People suspected of having the virus are not allowed to go to work or travel on public transport and, as a result, industrial production has been severely cut and many shops remain closed, although the extent of disruption is still unclear.

Tourism has collapsed, and many schools and universities are closed.

Western corporations that have manufacturing operations in China are already reporting a downturn.

Apple, one of the world’s largest corporations that manufactures extensively in China and is a large seller of mobile phones, tablets and computers in the country, has warned of falling sales and profits in the current half-year, due to the virus.

Hong Kong-based bank HSBC has announced that it will cut 35,000 people from its workforce and cut spending by $US4.5 billion ($A6.7 billion) due to the coronavirus and disruption to its Hong Kong operations.

Motor vehicle manufacturers including Renault, Jaguar Land Rover, Hyundai and Fiat Chrysler have announced that the outbreak will have an impact on production in Western countries as well.

Although China has refused to cut its growth forecasts, Moody’s Investors Service has already cut its growth forecast from 5.8 per cent to 5.2 per cent, based on its expectation of “a severe but short-lived economic impact, with knock-on effects for economies across the region”.

If, as seems likely, the impact of Covid19 lasts longer than expected, the impact will be correspondingly higher.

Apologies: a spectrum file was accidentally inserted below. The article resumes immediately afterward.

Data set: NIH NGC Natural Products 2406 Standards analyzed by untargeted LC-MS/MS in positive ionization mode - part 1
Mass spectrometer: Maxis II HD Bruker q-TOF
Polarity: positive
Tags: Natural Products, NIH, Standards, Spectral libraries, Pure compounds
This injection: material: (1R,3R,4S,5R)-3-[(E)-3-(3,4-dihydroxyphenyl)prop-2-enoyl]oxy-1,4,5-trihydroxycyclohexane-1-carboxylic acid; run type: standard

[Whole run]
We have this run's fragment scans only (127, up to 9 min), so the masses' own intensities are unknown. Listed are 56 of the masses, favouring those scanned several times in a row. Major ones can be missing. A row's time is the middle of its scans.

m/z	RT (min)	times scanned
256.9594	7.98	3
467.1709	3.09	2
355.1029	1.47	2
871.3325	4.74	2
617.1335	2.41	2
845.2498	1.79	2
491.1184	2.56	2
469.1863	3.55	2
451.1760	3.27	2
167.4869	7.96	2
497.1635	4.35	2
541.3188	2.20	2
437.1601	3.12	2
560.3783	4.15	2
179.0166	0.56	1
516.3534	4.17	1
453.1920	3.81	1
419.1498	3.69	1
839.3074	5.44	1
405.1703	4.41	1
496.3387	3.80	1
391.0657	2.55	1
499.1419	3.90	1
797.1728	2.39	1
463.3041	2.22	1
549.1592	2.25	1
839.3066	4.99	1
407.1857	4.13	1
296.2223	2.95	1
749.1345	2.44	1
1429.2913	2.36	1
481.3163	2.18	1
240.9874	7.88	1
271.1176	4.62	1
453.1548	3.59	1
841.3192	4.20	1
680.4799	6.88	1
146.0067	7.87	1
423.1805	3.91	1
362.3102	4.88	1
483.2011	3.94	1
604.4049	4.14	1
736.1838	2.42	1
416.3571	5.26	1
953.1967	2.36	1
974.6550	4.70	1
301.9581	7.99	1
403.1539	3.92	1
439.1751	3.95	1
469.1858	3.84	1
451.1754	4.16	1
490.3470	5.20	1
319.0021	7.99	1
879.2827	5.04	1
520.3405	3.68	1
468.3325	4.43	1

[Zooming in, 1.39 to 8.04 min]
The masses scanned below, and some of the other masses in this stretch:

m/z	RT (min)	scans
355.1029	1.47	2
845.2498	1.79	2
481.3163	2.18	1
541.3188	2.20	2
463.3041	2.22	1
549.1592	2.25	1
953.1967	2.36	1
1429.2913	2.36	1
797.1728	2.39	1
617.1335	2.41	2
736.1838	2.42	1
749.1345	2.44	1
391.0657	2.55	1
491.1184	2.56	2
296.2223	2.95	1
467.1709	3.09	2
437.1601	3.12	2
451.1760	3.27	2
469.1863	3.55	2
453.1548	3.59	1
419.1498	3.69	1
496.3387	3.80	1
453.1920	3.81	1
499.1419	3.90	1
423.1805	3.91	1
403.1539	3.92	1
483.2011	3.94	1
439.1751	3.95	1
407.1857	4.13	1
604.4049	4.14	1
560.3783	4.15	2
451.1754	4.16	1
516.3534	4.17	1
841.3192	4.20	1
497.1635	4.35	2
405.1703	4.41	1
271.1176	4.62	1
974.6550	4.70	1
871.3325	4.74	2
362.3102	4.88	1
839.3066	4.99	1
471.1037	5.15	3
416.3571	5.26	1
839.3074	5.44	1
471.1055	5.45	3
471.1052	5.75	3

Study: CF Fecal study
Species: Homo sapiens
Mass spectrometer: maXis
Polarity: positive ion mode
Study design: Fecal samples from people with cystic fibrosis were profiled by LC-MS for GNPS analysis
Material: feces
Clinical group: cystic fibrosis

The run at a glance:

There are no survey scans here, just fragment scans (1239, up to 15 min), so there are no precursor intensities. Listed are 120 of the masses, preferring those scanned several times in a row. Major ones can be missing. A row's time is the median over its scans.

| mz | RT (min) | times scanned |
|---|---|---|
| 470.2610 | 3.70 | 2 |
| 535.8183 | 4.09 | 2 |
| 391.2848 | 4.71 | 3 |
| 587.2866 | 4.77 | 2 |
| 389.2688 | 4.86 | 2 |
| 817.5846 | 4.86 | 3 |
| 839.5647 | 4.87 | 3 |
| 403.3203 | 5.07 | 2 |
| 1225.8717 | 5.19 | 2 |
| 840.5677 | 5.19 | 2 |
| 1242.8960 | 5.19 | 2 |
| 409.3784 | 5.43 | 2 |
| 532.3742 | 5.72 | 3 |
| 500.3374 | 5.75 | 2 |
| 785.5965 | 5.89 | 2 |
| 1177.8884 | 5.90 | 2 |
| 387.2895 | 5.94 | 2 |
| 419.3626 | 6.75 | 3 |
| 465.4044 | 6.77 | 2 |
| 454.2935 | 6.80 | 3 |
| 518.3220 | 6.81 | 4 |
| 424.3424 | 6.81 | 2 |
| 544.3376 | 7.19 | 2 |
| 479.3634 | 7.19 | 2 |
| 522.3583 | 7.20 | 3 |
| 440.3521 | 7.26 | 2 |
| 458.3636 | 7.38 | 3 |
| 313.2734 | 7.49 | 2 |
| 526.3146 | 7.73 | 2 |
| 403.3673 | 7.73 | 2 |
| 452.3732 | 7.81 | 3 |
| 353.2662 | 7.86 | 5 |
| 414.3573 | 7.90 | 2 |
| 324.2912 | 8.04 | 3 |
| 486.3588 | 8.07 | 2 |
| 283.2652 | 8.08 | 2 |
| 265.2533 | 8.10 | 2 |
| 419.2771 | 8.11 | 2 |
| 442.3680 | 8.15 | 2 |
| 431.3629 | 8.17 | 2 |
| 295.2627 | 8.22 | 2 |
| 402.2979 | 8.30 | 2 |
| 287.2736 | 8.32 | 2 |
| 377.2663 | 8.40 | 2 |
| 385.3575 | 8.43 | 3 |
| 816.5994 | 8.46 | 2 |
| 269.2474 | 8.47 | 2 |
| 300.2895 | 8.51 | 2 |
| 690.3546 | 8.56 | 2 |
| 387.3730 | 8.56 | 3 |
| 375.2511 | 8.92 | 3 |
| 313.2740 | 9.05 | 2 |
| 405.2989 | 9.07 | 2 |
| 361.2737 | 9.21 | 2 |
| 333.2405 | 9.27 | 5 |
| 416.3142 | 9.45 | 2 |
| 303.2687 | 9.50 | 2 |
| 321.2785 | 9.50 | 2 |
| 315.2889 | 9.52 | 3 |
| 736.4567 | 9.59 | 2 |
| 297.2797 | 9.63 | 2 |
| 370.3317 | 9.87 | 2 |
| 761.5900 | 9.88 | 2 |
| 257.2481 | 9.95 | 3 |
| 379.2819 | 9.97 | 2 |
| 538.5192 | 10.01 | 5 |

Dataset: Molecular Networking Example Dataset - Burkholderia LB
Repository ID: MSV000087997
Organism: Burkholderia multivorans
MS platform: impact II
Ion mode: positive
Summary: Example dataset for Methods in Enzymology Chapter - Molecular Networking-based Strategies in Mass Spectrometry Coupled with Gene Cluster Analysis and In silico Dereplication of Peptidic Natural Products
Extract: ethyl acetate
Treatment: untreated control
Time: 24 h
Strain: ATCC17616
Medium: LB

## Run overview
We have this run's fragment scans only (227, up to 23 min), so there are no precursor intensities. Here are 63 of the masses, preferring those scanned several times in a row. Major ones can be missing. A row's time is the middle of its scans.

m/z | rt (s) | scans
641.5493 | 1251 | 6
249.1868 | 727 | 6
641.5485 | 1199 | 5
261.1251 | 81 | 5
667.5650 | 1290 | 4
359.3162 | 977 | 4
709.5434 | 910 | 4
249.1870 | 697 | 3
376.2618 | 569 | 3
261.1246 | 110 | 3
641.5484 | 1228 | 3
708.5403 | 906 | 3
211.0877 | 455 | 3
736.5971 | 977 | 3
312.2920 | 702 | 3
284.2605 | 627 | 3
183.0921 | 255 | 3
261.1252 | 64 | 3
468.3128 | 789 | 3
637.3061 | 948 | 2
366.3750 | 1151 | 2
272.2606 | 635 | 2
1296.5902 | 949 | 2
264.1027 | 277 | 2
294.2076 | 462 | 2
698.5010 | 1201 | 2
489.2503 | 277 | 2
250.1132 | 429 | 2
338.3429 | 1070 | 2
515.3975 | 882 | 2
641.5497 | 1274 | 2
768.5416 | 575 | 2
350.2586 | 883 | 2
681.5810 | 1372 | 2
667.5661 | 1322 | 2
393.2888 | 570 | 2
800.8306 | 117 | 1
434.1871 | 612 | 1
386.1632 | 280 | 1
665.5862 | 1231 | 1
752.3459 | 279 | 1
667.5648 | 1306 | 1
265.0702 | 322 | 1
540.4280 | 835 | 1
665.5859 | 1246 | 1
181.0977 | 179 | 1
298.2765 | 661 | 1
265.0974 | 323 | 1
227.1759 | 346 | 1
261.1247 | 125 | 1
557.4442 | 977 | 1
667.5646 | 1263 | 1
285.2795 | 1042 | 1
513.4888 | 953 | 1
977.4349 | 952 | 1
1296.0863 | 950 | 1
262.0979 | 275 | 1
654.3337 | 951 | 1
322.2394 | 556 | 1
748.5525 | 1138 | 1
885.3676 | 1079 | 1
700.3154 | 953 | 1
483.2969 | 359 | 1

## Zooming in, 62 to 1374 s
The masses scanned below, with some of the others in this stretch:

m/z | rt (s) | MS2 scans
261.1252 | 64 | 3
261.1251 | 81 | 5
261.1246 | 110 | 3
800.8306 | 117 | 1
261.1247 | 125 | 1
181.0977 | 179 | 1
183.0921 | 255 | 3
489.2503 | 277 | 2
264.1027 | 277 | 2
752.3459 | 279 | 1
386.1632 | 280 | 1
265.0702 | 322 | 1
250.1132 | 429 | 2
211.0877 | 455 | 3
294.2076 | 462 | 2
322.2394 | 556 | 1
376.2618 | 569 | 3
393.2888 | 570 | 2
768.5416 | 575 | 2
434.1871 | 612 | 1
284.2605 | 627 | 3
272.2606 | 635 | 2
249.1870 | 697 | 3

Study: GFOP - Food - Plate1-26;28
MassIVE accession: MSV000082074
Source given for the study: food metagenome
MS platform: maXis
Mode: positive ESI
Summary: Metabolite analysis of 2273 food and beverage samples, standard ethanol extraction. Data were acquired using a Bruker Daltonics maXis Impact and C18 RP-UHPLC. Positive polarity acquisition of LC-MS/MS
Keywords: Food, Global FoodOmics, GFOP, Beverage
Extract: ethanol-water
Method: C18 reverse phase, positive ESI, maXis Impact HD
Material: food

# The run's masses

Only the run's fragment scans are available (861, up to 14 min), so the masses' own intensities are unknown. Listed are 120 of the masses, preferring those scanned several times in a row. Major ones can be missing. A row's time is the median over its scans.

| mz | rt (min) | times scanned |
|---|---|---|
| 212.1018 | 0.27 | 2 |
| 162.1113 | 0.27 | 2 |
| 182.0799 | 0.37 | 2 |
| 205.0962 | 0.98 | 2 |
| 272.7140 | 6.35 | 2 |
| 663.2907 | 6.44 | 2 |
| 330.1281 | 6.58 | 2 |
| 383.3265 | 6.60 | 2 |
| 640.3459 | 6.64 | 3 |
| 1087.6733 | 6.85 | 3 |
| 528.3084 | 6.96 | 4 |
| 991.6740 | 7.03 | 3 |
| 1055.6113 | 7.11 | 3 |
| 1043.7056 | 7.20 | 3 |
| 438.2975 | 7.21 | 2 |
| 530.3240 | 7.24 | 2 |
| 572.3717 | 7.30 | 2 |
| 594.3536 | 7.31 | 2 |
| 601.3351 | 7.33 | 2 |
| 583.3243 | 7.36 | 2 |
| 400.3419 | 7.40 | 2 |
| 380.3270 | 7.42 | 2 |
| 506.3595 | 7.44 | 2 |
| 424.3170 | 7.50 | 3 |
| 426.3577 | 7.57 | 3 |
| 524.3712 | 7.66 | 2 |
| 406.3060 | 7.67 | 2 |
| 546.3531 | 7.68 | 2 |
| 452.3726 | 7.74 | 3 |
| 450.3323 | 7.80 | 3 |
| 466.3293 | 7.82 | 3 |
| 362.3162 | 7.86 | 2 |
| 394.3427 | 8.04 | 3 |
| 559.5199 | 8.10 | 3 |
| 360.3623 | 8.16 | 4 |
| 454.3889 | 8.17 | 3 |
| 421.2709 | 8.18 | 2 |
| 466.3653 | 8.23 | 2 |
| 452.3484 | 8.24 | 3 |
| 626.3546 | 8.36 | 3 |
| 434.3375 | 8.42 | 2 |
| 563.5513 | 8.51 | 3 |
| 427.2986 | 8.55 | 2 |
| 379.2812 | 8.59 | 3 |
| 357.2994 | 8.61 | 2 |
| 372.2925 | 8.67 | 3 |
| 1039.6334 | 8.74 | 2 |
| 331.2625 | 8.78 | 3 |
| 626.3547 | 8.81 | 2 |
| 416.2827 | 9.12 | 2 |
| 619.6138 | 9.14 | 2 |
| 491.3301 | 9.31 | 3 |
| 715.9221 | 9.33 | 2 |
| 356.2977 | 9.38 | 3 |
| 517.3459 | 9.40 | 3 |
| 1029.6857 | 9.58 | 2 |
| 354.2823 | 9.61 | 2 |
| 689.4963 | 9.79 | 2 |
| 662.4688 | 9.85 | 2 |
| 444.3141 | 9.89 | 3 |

One surprising aspect of the outbreak has been the response of the World Health Organisation (WHO), whose responsibility is to coordinate global responses to the crisis.

WHO has repeatedly congratulated the Chinese regime on its response to the crisis, when its tardy response and punishment of whistleblowers who reported the outbreak in the early weeks have contributed to the spread of the virus throughout China.

The explanation seems to be that WHO is still trying to get medical professionals on the ground in Wuhan to investigate the outbreak, and apparently fears that criticism of the regime will lead to government reprisals.

In any event, Chinese people themselves are showing their apprehension about the future.

Western media in China have reported on the fears of medical personnel, particularly in the epicentre of Wuhan, who have reported a chronic lack of rubber gloves, surgical masks and protective clothing.

Even in Australia, shopping centres located in areas of high Chinese population are nearly empty, as are supermarket shelves for items such as gloves, masks and hand sanitisers.

Many Chinese-born Australians, who follow events in China closely, blame the Chinese Communist Party and leader Xi Jinping for the crisis, saying that they allowed the spread of the coronavirus.

Media photos of Xi wearing a new surgical mask and using hand sanitiser have prompted further criticism.

All you need to know about
the wider impact of transgenderism on society.
TRANSGENDER: one shade of grey, 353pp, $39.99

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Last Modified:
April 4, 2018, 6:45 pm